U professor investigates U.S.-led torture

He published a book regarding treatment at Abu Ghraib and Guantanamo Bay.

Kathryn Nelson

The oath of medical professionals is to protect patients; yet the recent publication of a University professor paints a different picture of medical ethics in the war on terror.

Professor of medicine and bioethics Steven Miles published a book last year that highlights the ethical responsibilities of medical personnel while treating detainees in U.S. custody. And he’ll discuss medical ethics and torture at the Humphrey Institute today.

“Oath Betrayed: Torture, Medical Complicity, and the War on Terror” is the product of 35,000 government documents detailing medical procedures, including torture and mistreatment in detainment centers such as Abu Ghraib prison and Guantanamo Bay detention camp.

Miles, who has an extensive background in medical ethics and treatment abroad, became interested in U.S.-led torture initiatives after graphic photos of naked Abu Ghraib detainees surfaced in 2004.

where to go

torture, war and medical ethics
what: A discussion on medical ethics
when: 7 p.m. to 8:30 p.m. today
where: Cowles Auditorium, Hubert H. Humphrey Center

“The first question that came to my mind was: Where were the (doctors)?” Miles said.

Every prisoner-of-war camp has a doctor, he said, so why hadn’t they blown the whistle and reported the mistreatment?

International law, such as the Geneva Conventions, protects the rights of captured combatants from all acts of violence while being held by the opposing party.

After researching declassified documents from U.S. detainment centers, Miles said he discovered that medical professionals were “roped in” the system of torture.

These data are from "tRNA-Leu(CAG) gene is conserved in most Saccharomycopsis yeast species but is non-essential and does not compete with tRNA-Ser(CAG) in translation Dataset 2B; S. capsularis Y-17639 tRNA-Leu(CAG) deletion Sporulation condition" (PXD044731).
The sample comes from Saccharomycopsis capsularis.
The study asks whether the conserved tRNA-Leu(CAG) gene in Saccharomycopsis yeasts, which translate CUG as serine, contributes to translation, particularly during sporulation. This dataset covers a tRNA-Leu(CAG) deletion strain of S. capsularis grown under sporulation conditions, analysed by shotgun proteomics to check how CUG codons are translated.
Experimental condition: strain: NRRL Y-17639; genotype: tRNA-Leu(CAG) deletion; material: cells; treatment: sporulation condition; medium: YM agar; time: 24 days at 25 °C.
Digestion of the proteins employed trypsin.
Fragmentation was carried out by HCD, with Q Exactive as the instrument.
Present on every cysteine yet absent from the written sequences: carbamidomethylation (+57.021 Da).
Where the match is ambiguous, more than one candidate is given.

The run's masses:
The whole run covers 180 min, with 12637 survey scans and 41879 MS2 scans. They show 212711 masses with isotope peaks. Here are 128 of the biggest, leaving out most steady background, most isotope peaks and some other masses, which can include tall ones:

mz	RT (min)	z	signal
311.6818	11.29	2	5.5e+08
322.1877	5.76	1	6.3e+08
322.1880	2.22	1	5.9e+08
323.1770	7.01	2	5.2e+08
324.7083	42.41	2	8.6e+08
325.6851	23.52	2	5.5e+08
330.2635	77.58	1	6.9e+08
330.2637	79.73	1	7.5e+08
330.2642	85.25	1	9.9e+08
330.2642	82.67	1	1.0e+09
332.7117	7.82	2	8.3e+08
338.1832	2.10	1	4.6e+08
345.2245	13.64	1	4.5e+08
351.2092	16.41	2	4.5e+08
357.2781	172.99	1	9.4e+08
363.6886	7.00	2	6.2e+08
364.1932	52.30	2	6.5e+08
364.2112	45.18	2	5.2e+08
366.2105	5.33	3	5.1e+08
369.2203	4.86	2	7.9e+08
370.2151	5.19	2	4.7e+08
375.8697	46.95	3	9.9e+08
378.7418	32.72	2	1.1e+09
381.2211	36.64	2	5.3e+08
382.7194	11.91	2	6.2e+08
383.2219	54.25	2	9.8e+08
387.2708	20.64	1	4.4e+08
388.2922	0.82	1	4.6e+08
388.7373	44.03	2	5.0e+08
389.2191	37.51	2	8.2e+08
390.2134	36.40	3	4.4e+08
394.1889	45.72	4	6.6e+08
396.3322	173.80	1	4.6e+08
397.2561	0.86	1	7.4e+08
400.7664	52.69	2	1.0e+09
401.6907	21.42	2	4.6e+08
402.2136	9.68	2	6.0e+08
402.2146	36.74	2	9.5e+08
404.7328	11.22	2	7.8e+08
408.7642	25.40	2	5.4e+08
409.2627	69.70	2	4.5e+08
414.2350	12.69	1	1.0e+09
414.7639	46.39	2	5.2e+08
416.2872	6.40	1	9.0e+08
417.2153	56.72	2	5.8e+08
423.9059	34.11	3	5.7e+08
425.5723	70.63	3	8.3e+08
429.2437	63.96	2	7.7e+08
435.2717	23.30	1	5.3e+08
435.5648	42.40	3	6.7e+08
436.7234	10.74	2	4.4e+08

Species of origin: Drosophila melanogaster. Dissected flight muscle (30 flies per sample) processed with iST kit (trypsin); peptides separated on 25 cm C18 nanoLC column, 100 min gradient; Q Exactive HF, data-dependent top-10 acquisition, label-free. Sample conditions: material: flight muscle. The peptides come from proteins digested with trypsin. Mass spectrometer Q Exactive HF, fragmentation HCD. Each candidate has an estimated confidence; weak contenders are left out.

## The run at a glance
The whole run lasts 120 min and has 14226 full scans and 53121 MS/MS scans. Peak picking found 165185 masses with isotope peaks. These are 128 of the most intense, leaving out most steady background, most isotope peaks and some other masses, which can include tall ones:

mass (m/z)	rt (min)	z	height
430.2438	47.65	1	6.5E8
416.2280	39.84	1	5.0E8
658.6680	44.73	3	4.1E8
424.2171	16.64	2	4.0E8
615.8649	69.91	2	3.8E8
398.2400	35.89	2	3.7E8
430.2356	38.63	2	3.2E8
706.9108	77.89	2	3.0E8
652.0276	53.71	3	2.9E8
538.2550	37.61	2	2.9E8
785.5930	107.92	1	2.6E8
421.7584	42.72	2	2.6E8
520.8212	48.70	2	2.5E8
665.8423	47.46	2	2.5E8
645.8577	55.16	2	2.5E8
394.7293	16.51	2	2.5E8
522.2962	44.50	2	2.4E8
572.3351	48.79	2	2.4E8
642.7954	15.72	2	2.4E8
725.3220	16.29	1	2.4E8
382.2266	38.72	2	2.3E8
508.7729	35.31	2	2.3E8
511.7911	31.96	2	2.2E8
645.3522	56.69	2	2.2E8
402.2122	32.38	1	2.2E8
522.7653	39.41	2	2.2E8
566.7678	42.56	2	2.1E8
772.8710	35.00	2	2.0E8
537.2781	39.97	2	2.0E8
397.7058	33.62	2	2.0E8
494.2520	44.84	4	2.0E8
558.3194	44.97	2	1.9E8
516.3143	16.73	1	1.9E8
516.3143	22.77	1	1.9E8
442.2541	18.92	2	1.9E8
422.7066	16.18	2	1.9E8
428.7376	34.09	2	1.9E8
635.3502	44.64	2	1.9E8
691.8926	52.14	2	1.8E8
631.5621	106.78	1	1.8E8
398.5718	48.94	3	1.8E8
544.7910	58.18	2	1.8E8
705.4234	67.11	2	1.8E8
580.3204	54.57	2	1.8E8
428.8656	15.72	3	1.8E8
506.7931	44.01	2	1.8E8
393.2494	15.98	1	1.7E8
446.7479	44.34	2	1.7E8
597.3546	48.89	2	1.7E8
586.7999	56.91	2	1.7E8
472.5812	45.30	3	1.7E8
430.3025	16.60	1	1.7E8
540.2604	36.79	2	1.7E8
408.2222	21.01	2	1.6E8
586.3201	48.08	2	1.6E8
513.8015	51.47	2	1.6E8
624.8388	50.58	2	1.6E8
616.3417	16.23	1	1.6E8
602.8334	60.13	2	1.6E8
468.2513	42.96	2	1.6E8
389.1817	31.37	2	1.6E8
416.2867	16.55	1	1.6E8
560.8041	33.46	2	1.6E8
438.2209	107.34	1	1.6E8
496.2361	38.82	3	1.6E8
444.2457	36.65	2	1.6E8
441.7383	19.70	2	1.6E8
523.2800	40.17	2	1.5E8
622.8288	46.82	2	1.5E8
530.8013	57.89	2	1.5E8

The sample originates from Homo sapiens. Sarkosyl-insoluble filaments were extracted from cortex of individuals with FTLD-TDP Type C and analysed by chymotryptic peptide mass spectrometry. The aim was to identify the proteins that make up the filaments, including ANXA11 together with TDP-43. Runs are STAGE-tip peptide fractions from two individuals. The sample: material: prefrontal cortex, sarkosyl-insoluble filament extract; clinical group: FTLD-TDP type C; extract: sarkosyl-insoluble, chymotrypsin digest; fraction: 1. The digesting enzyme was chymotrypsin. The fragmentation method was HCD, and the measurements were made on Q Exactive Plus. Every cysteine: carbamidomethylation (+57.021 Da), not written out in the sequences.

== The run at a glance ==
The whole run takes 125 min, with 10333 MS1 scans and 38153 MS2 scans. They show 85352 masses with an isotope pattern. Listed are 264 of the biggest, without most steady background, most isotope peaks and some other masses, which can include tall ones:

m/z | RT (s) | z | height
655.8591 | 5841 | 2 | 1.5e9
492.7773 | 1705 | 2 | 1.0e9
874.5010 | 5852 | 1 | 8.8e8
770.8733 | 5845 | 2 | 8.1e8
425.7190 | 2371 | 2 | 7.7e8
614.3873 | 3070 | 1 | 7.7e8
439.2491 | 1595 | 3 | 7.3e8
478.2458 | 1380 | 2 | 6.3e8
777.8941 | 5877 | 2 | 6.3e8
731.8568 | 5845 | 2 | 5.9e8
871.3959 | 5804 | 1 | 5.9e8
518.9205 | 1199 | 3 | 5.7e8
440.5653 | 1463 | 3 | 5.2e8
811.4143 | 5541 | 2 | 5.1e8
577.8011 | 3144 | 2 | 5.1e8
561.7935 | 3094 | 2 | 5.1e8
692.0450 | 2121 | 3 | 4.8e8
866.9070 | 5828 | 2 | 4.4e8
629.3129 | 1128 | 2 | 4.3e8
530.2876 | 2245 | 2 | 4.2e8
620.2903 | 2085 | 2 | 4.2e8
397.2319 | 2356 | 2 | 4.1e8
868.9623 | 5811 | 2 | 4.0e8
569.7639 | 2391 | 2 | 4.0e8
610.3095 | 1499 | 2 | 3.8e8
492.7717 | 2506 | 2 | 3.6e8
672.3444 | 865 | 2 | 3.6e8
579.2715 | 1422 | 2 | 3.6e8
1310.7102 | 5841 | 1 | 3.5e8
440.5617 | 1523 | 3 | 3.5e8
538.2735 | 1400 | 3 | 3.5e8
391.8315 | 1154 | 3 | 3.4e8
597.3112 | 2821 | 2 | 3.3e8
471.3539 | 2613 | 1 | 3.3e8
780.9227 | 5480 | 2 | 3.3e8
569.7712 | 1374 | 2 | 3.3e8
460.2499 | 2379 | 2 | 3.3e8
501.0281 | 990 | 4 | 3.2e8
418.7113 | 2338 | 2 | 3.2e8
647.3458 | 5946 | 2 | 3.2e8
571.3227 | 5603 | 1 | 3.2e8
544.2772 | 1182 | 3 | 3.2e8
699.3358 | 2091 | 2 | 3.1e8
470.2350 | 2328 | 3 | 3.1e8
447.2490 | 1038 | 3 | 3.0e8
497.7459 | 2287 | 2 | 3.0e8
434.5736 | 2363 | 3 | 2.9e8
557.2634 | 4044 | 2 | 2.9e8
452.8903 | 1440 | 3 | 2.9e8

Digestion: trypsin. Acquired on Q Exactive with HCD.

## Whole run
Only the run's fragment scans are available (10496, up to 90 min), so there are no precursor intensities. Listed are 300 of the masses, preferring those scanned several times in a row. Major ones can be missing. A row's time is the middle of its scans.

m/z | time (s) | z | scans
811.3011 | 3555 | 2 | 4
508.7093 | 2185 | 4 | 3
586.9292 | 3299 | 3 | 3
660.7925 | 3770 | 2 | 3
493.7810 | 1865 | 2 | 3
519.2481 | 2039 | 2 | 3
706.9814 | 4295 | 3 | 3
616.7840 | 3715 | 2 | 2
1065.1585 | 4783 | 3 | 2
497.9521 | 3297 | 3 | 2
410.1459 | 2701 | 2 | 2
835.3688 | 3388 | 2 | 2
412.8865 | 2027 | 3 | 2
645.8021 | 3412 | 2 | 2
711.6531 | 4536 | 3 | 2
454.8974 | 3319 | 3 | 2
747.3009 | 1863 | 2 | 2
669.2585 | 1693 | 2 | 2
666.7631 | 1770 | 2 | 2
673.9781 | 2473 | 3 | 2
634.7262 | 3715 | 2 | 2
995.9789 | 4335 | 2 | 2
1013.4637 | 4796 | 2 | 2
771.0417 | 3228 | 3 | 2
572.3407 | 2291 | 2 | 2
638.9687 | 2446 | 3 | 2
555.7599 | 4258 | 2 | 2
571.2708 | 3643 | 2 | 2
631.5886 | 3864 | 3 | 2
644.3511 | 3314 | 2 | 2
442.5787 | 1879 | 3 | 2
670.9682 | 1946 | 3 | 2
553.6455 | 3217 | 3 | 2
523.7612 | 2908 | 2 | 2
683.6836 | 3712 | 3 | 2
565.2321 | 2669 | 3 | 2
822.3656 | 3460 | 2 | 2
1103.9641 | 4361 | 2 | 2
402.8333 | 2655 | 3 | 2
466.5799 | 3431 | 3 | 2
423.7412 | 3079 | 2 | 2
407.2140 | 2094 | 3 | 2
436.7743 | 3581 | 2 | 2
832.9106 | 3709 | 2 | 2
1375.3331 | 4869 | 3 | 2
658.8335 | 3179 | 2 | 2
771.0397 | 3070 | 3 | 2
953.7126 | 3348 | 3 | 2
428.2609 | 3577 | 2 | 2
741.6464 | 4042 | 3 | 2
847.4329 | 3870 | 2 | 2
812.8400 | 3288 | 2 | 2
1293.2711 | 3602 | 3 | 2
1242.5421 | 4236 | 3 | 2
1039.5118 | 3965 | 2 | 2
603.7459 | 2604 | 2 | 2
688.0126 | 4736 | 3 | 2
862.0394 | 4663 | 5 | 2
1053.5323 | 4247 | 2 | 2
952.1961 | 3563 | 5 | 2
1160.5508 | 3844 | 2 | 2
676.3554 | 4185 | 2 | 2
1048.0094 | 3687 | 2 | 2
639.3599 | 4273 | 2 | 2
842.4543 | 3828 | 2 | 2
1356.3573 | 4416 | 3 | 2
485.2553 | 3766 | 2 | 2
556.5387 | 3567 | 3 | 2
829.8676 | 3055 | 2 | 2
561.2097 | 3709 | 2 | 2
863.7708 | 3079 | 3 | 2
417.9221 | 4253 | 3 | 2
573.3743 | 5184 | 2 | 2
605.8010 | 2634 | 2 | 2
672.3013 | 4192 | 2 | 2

Two aspects of his findings included the falsification of inmates’ death certificates and the development of interrogation procedures by medical personnel.

The suppression of these activities prevented early warning signs of torture from surfacing, Miles said.

Miles documents the experience of one Guantanamo Bay detainee, Mohammed al-Qahtani, who the U.S. Department of Defense said is the proposed 20th hijacker in the terrorist attack on Sept. 11, 2001.

The United States detained al-Qahtani on the border of Pakistan and Afghanistan and sent him to a detainment camp in February 2002, a government press release stated.

In the essay “Medical Ethics and the Interrogation of Guantanamo 063,” Miles said al-Qahtani was exposed to loud music, sleep deprivation, forced insertion of intravenous fluid and derogatory actions against the Islamic religion.

Miles cited an 83-page interrogation log and an Army investigation into complaints of mistreatment at Guantanamo Bay.

The Department of Defense acknowledged the detainment of al-Qahtani, also referred to as Mohamed al Kahtani, and said the actions taken against him were justified and lawful due to the security issues of the United States post-Sept. 11.

Miles said the department also dismissed his book but was unable to find any factual errors.

“By using the government’s own documents, it’s very hard for them to reject the material,” he said.

Miles said he will also be adding these documents to the University’s Human Rights Center library.

Co-director of the center David Weissbrodt said he believes the materials will be a perfect fit at the library.

The new collection will include detainees’ death certificates, autopsy reports, medical records, investigations and polices regarding medical personnel, Weissbrodt said.

This will allow the public to view the documents Miles used in his book, he said.

“If there’s a need for further proof for the torture and ill-treatment that has occurred in the last several years, Steve’s material will provide that proof,” Weissbrodt said.

The Department of Defense did not return phone calls from The Minnesota Daily.